Luke Michielsen,

Waterloo Region Record - - Nightlife - CORAL AN­DREWS

Luke Michielsen loves to read historic plaques. The in­spi­ra­tion for his lat­est sin­gle “Ber­lin, ON” comes from a mon­u­ment in Vic­to­ria Park.

“I do un­der­stand that it is a cer­tain his­tory be­ing told,” says the Kitch­ener-based singer/song­writer.

“I love think­ing about that kind of stuff — what would life had been like here 100 years ago ... 200 years ago,” he muses. “The house that I live in was built in 1900.”

Some peo­ple still re­call those days and the anger on both sides his­tory.

“I even had an Ir­ish man come up to me af­ter one of my shows,” says Michielsen. “He said, ‘Oh yeah, I grew up on the same street where the Lord Kitch­ener birth home is and we are all so em­bar­rassed by him,’” he adds.

“Ber­lin, ON” is a pow­er­ful song and Michielsen has plans to in­clude a remix of the sin­gle on his next al­bum.

Michielsen is an English ma­jor known for his in­trigu­ing turns of phrase. The song “Jan­uary Snow” from his re­cent al­bum “Oh Sur­round Me” is based on Micheal On­daatje’s book “In the Skin of a Lion.”

“That was a book that re­ally ap­pealed to me. It was one of the only books that I can truly say, when I read the first sen­tence, I felt I had to read the whole book. I de­voured it, ” he says.

“Ba­si­cally ‘Jan­uary Snow’ is a com­pi­la­tion of the im­agery that I re­mem­ber from that book. I felt On­daatje painted so many sim­ple yet mag­i­cal set­tings,” says Michielsen.

Many peo­ple have asked him about his ref­er­ence to “pars­ley, sage, rose­mary and thyme” in “Jan­uary Snow” think­ing it’s a salute to the Si­mon and Gar­funkel song “Scar­bor­ough Fair.”

“Ah, it’s not that I don’t like or ap­pre­ci­ate Si­mon and Gar­funkel but I was not hugely into them,” ad­mits Michielsen. “Scar­bor­ough Fair” was in the les­son book that I learned gui­tar from. It was “Gui­tar Method One,” he ex­plains. “That is likely how it got into my sub­con­scious,” he adds with a laugh.

Michielsen is orig­i­nally from Keswick, and has been in the Kitch­ener for five years. He came to study for teacher’s col­lege at Wil­frid Lau­rier Univer­sity.

“My par­ents grew up in Parkhill north of Lon­don so I have fam­ily in Lon­don and I also have fam­ily in Toronto. I am in the mid­dle of an ex­tended fam­ily,” notes Michielsen, adding his par­ents lis­tened to The Bea­tles “Sgt. Pep­per,” The Beach Boys, and Michael Jack­son.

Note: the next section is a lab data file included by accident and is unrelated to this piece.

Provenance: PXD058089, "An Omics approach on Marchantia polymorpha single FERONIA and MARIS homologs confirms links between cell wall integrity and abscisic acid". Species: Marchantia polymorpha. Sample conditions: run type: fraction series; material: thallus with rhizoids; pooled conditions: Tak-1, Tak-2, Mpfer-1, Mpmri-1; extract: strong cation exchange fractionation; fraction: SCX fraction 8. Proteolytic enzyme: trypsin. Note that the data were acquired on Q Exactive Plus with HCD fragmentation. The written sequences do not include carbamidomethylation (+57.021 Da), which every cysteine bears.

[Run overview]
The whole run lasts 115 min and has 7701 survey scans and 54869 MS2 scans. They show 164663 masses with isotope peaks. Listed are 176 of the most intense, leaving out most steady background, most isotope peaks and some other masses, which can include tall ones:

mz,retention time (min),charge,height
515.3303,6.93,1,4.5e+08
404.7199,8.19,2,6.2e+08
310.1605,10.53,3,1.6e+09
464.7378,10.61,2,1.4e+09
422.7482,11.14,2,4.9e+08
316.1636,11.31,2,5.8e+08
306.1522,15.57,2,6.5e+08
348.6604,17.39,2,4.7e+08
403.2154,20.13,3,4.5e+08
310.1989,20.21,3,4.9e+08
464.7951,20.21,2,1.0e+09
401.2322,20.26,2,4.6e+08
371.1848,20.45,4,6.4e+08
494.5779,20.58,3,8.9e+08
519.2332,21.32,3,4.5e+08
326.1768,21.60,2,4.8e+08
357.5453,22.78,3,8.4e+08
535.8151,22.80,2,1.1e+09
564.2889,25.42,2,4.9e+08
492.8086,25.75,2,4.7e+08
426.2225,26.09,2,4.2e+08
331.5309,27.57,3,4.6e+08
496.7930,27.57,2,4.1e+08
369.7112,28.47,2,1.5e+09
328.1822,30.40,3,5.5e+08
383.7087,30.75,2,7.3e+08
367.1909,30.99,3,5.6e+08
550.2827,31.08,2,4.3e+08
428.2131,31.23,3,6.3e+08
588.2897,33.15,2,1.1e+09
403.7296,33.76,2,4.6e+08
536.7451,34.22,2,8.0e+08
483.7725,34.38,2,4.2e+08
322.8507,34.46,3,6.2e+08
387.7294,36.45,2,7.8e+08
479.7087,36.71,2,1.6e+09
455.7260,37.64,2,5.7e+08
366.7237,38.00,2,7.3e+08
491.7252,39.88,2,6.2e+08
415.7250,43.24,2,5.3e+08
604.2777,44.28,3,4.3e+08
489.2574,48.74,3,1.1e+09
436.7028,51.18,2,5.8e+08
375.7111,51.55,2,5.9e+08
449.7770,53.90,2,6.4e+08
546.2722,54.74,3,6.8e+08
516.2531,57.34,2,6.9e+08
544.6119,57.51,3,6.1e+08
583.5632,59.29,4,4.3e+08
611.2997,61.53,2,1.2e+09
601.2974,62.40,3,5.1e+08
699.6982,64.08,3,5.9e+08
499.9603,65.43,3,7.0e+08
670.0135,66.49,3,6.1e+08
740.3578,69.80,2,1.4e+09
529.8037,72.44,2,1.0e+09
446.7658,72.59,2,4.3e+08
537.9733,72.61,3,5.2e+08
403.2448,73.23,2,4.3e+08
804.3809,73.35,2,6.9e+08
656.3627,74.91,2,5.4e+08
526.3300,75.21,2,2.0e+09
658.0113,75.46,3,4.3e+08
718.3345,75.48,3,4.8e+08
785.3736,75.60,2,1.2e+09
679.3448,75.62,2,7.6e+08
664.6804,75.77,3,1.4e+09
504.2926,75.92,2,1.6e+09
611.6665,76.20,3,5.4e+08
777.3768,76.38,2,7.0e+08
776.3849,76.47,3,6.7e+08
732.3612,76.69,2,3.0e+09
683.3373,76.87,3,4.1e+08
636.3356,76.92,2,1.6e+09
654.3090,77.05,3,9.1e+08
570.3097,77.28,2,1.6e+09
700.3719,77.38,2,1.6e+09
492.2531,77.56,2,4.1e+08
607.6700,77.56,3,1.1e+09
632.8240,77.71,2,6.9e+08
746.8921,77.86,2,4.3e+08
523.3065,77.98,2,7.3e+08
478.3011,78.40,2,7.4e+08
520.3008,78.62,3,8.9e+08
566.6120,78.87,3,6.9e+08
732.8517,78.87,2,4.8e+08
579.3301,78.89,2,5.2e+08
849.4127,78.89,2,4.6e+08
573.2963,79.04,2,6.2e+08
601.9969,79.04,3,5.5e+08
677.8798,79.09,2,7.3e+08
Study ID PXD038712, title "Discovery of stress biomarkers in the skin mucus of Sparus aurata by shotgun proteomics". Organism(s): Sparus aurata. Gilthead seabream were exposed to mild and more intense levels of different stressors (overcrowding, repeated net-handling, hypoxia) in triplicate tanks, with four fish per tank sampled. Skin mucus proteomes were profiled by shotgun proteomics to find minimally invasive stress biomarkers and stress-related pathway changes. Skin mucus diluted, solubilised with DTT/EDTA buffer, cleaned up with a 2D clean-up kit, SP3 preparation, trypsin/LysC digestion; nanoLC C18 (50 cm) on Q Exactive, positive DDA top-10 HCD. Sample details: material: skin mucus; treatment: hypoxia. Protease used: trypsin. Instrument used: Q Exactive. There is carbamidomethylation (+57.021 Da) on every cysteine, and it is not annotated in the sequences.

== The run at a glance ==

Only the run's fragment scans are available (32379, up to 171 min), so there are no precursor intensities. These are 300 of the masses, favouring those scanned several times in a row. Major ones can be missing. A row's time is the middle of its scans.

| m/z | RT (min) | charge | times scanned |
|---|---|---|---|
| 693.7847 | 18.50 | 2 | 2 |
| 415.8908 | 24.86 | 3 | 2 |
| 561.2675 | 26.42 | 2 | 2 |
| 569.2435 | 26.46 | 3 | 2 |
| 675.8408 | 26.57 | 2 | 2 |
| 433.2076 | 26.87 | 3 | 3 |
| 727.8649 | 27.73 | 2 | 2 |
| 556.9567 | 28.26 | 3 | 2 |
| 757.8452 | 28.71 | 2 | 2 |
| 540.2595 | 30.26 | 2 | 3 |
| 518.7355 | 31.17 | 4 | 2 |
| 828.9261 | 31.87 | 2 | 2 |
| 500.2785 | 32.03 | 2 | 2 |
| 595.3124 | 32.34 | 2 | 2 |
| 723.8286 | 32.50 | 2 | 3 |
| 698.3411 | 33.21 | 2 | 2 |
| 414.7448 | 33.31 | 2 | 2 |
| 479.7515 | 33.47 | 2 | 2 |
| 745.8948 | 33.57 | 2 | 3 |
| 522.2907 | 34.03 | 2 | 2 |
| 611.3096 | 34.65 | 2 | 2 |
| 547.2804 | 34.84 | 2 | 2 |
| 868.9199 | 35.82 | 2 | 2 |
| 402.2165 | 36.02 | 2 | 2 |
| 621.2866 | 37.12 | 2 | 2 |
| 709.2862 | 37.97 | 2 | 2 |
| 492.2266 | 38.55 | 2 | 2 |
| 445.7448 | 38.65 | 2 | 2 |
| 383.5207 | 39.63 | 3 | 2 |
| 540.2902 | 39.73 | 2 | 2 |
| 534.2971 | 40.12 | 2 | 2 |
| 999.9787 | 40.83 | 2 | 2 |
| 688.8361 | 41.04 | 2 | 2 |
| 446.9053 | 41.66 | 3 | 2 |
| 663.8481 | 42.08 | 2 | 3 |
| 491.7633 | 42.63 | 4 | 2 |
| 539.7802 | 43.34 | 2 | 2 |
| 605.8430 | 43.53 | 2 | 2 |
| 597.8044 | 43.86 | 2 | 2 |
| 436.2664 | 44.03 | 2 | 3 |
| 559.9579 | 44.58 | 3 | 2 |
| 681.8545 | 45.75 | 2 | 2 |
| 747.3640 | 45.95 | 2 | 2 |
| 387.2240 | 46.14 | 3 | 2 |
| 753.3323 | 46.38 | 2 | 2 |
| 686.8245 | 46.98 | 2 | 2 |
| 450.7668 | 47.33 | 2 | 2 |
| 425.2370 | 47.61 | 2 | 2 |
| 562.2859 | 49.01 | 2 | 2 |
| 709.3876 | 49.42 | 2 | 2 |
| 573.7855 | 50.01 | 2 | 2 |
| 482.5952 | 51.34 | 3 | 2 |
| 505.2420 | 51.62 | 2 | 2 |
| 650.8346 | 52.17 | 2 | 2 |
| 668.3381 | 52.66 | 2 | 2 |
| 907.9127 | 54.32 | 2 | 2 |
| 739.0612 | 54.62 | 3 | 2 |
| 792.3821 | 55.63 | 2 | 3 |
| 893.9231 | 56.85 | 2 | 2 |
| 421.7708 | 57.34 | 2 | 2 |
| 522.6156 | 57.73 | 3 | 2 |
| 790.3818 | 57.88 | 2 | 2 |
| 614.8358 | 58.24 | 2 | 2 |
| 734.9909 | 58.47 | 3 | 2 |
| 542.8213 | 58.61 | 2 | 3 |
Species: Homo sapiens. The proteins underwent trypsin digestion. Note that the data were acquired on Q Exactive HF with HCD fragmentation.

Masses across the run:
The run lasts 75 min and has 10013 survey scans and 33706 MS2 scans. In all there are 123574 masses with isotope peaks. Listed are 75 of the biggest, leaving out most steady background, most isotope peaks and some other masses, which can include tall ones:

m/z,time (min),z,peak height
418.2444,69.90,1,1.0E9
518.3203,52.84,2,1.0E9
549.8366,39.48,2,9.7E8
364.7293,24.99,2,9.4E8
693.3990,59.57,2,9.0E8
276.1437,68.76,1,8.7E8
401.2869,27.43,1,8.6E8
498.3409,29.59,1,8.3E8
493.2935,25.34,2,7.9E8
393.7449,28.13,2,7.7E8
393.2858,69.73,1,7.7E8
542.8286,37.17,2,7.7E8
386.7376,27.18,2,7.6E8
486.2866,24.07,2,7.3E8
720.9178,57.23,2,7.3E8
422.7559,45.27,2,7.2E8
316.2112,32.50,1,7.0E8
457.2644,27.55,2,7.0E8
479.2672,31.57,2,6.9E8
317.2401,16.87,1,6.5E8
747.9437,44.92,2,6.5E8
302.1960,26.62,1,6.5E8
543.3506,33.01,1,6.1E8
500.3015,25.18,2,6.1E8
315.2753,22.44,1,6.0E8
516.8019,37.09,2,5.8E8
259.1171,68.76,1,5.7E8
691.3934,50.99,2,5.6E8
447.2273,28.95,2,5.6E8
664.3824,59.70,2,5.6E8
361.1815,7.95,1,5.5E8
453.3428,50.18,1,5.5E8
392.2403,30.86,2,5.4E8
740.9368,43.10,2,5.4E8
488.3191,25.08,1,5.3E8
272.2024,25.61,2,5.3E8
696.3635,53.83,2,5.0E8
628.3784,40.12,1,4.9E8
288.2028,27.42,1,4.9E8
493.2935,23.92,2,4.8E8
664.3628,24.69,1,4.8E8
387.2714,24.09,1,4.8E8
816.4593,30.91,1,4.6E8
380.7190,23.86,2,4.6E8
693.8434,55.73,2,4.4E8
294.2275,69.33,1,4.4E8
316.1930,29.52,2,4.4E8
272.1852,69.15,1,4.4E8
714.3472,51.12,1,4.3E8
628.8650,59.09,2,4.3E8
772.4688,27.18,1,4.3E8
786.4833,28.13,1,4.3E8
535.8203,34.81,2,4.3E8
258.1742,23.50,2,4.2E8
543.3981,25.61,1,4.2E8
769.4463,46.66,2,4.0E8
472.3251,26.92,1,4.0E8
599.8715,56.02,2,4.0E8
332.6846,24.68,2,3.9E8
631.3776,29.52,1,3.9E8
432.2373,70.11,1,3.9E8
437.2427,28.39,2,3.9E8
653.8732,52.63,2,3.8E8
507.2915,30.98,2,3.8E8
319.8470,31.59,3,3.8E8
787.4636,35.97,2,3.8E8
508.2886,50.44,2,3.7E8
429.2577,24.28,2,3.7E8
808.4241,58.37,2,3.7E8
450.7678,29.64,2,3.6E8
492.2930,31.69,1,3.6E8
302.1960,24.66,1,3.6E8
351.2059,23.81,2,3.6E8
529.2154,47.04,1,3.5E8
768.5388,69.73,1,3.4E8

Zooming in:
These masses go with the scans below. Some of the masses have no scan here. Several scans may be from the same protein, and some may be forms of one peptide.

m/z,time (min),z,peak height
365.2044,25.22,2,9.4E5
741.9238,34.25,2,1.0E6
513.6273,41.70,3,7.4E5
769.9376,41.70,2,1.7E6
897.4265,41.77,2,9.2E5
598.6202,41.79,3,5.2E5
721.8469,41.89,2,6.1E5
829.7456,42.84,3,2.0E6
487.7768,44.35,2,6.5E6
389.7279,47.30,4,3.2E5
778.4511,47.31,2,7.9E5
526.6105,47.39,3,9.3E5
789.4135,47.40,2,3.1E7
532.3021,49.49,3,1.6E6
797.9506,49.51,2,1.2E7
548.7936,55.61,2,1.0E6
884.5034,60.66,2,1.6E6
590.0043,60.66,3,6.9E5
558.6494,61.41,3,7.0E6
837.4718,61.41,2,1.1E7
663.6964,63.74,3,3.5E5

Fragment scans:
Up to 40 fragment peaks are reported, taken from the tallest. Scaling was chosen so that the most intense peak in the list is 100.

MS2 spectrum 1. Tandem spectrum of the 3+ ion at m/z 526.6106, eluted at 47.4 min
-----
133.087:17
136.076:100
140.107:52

“I al­ways re­mem­ber clearly (Neil Young’s) “Har­vest Moon” on the mix tape,” he re­calls. “It just took me to that other world — that place where it is mys­te­ri­ous and mag­i­cal but also so sim­ple.”

Mys­te­ri­ous, mag­i­cal and sim­ple are key­words in Michielsen’s life and they flow through his mu­sic. His in­die folk sound takes some vo­cal cues from Neil Young and R. E. M with the clever lyri­cal bent of Stephen Stan­ley, Dono­van Wood, Kevin Di­vine, and Joshua Hys­lop.

Michielsen’s mu­sic cat­a­logue in­cludes “Ri­val Cities” (2007), “Burn to the Ground” (2008), “Med­dle in Nat­u­ral Or­der” (2011), “Live in New­mar­ket” (2012) and “Oh Sur­round Me” (2014).

“Oh Sur­round Me” was funded by the On­tario Arts Coun­cil and pro­duced with long­time col­lab­o­ra­tor Mike Lang­ford (Moist) who also worked on other Michielsen al­bums over the years.

Michielsen has a core group of peo­ple on “Oh Sur­round Me” in­clud­ing Owen Cherry on drums and Milosz Sikora, from Knock Knock Gin­ger, and Cat­lantis, plus

Jeff Woods of Hinin­dar, who also ran The Trepid House.

Michielsen spent three months work­ing with these mu­si­cians, and then added jazz gui­tarist Thom Gill to the mix.

“I saw Thom years ago at Guelph when he was part of the Foun­tain Street Blues Project,” re­calls Michielsen. “So I started fol­low­ing him. He played with Owen Pal­lett (Bro­ken So­cial Scene) and he plays with John South­wood,” he adds.

Other mu­si­cians in­clude D’eve Archer from Guelph on backup vo­cals, Martin Eckart on sax­o­phone, and sym­phony cel­list Sa­muel Bis­son.

“The num­bers re­ally jumped when I brought in a group of my 10 friends,” says Michielsen.

“Hy­pother­mia” is a sweep­ing fire-andice love rev­e­la­tion. Other full cho­rus tracks in­clude “Ev­ery Time I Come Home,” and “Pine Nee­dles. ”

Michielsen also plans to re­lease an acous­tic ver­sion of “Pine Nee­dles” as a dig­i­tal sin­gle which will avail­able on the usual stream­ing ser­vices.

“Pine Nee­dles,” “Well Main­tained,” and “To Change is to Fall” fea­ture spare me­an­der­ing gui­tar riffs sim­i­lar to the “heartland” in­die rock sound of Kurt Vile and The War on Drugs.

Michielsen plans to record his next al­bum in early 2019 with the re­lease in early 2020.

“In the past, I have al­ways re­leased the al­bum in Oc­to­ber and then all of sud­den three months later it is a year old; for ex­am­ple, “Oh Sur­round Me” came out in Novem­ber 2014. Wouldn’t be nice if that al­bum would have come out in 2015? It would seem more re­cent!”

ROGER SCH­MIDT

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